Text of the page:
By Jorge J. Muņiz Ortiz
SAN JUAN -- Puerto Rico's ex-world champion boxer Jose "Chegui" Torres died Monday before dawn of respiratory failure at his home in the southern city of Ponce. He was 72.
He is survived by his wife, Ramona Ortiz, and four children.
Torres began his boxing career while on active duty with the U.S. Army and represented the United States at the 1956 Summer Olympics in Melbourne, Australia.
There he won the silver medal in the middleweight division. Despite having represented the United States, Torres told everyone he was Puerto Rican, always wore the Puerto Rican colors and went around with the island's Olympic delegation.
Torres made his professional debut in 1958 in New York, where he won by a knockout over George Hamilton in the first round.
He was declared champion by the World Boxing Council and the World Boxing Association when he won by a knockout over then-U.S. champion Willie Pastrano on March 30 in New York.
He effectively defended both titles three times, one of them against Eddie Cotton on Aug. 15, 1966 in a 15-round victory by unanimous decision that Ring Magazine rated the "fight of the year."
Torres lost his title on Dec. 16, 1966 to the Nigerian Dick Tiger by a unanimous decision.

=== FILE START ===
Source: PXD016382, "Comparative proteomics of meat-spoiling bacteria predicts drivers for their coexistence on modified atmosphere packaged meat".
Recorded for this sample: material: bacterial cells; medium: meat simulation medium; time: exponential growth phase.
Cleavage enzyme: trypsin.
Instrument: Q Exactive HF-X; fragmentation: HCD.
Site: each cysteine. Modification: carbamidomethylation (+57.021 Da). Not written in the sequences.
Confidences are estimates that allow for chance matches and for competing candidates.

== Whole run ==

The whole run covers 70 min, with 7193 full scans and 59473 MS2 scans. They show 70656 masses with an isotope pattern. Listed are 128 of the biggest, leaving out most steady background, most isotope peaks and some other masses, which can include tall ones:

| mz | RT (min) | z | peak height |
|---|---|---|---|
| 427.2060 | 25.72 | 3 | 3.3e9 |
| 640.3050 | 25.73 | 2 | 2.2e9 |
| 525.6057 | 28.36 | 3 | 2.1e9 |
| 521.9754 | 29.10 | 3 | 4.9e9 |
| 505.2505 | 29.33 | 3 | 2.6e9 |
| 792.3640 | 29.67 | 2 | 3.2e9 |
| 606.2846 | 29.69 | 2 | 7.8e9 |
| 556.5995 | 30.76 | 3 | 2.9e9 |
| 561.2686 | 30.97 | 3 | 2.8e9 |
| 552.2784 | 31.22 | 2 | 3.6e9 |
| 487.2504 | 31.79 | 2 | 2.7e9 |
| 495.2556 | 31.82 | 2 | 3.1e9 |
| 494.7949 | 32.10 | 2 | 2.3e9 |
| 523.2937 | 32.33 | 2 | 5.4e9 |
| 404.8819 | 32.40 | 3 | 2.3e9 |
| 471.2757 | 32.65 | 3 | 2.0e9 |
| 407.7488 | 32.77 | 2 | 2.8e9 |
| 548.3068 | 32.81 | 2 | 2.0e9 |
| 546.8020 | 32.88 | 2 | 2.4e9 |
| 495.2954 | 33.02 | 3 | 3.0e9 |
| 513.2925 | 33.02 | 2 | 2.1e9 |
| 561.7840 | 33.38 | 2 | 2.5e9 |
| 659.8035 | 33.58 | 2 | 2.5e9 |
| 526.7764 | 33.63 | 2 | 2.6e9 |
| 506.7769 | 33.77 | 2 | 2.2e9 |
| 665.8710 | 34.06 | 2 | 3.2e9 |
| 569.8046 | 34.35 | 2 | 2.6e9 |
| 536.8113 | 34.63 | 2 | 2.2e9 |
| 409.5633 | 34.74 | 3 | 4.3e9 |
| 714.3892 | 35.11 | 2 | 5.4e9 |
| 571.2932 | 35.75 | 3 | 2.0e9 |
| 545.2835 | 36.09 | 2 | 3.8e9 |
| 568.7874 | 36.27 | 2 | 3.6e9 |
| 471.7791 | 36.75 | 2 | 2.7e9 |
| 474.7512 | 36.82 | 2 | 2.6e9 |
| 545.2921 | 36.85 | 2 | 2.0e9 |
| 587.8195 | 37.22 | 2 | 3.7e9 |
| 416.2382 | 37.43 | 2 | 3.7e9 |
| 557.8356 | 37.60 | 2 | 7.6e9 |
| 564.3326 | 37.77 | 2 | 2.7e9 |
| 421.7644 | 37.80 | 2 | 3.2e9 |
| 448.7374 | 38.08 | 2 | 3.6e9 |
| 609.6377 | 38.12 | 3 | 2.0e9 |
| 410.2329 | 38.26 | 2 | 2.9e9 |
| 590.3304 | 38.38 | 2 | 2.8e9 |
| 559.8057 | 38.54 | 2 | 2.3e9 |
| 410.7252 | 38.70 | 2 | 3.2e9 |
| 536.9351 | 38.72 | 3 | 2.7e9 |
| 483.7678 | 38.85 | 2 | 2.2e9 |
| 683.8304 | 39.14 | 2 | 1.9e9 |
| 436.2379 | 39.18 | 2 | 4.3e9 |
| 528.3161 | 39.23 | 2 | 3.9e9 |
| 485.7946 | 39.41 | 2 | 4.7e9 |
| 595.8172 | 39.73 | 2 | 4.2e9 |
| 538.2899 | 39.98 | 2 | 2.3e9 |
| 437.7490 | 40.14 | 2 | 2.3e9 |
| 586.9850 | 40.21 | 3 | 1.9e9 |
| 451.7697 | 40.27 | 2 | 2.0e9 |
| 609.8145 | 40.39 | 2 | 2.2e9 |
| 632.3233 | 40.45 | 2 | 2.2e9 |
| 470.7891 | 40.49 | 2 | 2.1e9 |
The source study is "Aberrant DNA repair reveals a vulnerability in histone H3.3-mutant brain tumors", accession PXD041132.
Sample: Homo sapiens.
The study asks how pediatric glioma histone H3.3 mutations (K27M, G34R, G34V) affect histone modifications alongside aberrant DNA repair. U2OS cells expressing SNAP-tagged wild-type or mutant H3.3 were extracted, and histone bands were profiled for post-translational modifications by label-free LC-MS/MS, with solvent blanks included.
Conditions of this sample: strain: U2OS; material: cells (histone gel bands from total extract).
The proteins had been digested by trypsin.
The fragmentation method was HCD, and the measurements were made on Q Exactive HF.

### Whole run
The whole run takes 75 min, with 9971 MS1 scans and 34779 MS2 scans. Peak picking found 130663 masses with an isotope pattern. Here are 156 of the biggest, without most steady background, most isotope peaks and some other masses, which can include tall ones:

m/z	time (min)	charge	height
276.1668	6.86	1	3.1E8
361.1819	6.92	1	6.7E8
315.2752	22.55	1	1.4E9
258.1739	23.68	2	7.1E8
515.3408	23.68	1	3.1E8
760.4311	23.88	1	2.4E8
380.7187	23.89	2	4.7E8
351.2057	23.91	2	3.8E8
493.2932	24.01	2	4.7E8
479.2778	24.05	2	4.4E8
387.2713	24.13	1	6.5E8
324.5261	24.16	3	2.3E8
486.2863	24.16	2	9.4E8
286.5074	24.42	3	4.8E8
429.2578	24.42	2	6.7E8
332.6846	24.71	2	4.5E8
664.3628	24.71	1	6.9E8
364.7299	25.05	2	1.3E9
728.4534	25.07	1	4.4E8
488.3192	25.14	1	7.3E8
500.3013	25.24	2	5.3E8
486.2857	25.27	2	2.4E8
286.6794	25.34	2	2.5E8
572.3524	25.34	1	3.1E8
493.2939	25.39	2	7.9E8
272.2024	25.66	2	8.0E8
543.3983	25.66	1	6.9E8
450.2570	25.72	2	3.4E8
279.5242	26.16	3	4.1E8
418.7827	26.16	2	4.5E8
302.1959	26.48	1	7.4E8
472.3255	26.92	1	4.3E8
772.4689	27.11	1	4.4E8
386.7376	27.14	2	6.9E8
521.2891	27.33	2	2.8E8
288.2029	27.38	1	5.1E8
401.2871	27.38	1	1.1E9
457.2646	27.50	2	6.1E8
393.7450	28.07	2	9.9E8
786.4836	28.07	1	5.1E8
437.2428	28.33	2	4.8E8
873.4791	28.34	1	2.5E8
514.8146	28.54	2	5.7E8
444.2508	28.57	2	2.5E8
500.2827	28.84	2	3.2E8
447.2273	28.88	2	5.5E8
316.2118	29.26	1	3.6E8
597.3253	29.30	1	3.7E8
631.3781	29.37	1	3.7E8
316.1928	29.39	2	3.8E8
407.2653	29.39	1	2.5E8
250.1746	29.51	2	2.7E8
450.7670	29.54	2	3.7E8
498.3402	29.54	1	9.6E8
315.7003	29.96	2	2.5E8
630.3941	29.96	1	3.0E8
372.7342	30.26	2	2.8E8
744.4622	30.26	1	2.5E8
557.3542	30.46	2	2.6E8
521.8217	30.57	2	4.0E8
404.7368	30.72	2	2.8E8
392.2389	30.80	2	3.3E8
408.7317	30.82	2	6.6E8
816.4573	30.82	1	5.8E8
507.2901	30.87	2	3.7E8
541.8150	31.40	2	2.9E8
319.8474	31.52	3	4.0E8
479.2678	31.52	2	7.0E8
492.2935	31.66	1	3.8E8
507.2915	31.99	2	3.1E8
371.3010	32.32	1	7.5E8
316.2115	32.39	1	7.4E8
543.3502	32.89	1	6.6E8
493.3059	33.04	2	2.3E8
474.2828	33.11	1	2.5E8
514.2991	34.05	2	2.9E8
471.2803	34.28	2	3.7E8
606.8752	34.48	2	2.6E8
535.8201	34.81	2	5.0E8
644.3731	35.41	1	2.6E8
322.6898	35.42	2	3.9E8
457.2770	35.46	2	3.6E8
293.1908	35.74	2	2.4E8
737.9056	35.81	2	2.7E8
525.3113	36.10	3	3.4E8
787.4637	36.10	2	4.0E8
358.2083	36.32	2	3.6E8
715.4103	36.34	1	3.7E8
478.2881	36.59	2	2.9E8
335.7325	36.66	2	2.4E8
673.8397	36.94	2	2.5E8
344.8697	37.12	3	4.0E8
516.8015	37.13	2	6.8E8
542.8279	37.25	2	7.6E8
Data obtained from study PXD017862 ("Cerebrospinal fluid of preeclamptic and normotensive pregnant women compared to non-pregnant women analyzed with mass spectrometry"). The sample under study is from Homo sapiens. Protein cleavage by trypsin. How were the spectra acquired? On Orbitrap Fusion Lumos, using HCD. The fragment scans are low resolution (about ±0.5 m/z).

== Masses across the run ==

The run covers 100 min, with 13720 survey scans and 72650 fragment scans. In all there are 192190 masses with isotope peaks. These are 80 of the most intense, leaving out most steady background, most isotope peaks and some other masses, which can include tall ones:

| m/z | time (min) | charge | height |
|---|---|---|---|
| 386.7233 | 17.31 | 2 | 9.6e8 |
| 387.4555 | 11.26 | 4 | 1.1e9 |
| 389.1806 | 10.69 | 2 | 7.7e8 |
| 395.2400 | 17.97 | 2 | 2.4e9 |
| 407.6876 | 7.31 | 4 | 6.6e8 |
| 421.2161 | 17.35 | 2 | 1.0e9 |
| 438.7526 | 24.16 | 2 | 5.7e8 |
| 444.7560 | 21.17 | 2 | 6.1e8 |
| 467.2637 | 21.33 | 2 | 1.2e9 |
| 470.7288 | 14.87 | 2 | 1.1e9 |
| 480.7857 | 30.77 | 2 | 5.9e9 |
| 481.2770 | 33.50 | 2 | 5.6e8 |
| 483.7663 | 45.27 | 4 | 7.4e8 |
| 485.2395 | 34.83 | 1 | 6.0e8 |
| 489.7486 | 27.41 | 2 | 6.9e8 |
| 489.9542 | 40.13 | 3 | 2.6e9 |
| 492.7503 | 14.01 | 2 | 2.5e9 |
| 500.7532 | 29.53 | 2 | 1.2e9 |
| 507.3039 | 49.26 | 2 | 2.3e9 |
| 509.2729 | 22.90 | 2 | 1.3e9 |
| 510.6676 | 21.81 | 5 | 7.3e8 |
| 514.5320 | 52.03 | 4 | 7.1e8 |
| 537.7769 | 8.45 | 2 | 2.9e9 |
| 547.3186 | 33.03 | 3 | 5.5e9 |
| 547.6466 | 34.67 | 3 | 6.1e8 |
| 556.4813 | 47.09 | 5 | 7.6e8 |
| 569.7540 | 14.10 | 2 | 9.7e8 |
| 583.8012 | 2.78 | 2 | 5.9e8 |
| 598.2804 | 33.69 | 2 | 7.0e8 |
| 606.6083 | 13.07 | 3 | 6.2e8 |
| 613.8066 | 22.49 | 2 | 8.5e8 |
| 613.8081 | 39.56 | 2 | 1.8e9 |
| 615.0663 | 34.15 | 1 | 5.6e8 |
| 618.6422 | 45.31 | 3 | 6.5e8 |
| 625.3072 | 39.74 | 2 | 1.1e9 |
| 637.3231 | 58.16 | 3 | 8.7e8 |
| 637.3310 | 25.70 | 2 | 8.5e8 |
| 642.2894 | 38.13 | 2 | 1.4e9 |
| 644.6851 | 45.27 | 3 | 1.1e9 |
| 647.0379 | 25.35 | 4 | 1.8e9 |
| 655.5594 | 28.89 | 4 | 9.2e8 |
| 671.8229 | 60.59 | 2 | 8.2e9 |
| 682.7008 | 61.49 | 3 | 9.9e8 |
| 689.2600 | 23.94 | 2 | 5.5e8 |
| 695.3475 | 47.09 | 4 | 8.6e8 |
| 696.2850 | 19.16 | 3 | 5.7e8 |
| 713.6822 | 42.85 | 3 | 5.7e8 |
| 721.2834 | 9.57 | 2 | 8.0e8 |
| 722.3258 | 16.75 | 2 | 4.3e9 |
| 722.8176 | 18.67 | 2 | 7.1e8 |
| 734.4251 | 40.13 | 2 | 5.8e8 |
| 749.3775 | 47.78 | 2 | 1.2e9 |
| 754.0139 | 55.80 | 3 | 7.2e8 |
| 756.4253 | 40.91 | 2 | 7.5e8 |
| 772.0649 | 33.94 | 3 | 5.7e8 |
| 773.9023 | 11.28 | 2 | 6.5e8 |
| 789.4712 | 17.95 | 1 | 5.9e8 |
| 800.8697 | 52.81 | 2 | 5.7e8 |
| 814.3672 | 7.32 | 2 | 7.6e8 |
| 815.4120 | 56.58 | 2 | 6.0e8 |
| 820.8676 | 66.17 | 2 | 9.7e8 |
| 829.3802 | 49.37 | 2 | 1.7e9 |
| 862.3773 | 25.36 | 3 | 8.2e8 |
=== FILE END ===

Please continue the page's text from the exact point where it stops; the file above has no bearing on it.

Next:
The Puerto Rican demanded a rematch, which was held on May 16, 1967, but Tiger successfully defended his title, winning the nod by a split decision.
Torres finished his career with a record of 41 wins, three defeats and a draw.
After he retired, he decided to settle in New York, where he became a representative of the Puerto Rican community.
He was also commissioner of the New York State Athletic Commission from 1984-1988.
As commissioner he published the book "Fire and Fear," a biography of ex-U.S. fighter Mike Tyson.
He was also a columnist for the New York Spanish-language newspaper El Diario La Prensa and was admitted to the International Boxing Hall of Fame in 1997.
The former president of the Puerto Rico Boxing Commission, Jose "Toto" Peņagaricano, told Efe that he will always remember Torres as an "agreeable and simple" person that he never saw "in a bad mood."
"Chegui's life was quite a story. He was a tremendous champion and a person involved in the New York State Athletic Commission and much more," Peņagaricano said. EFE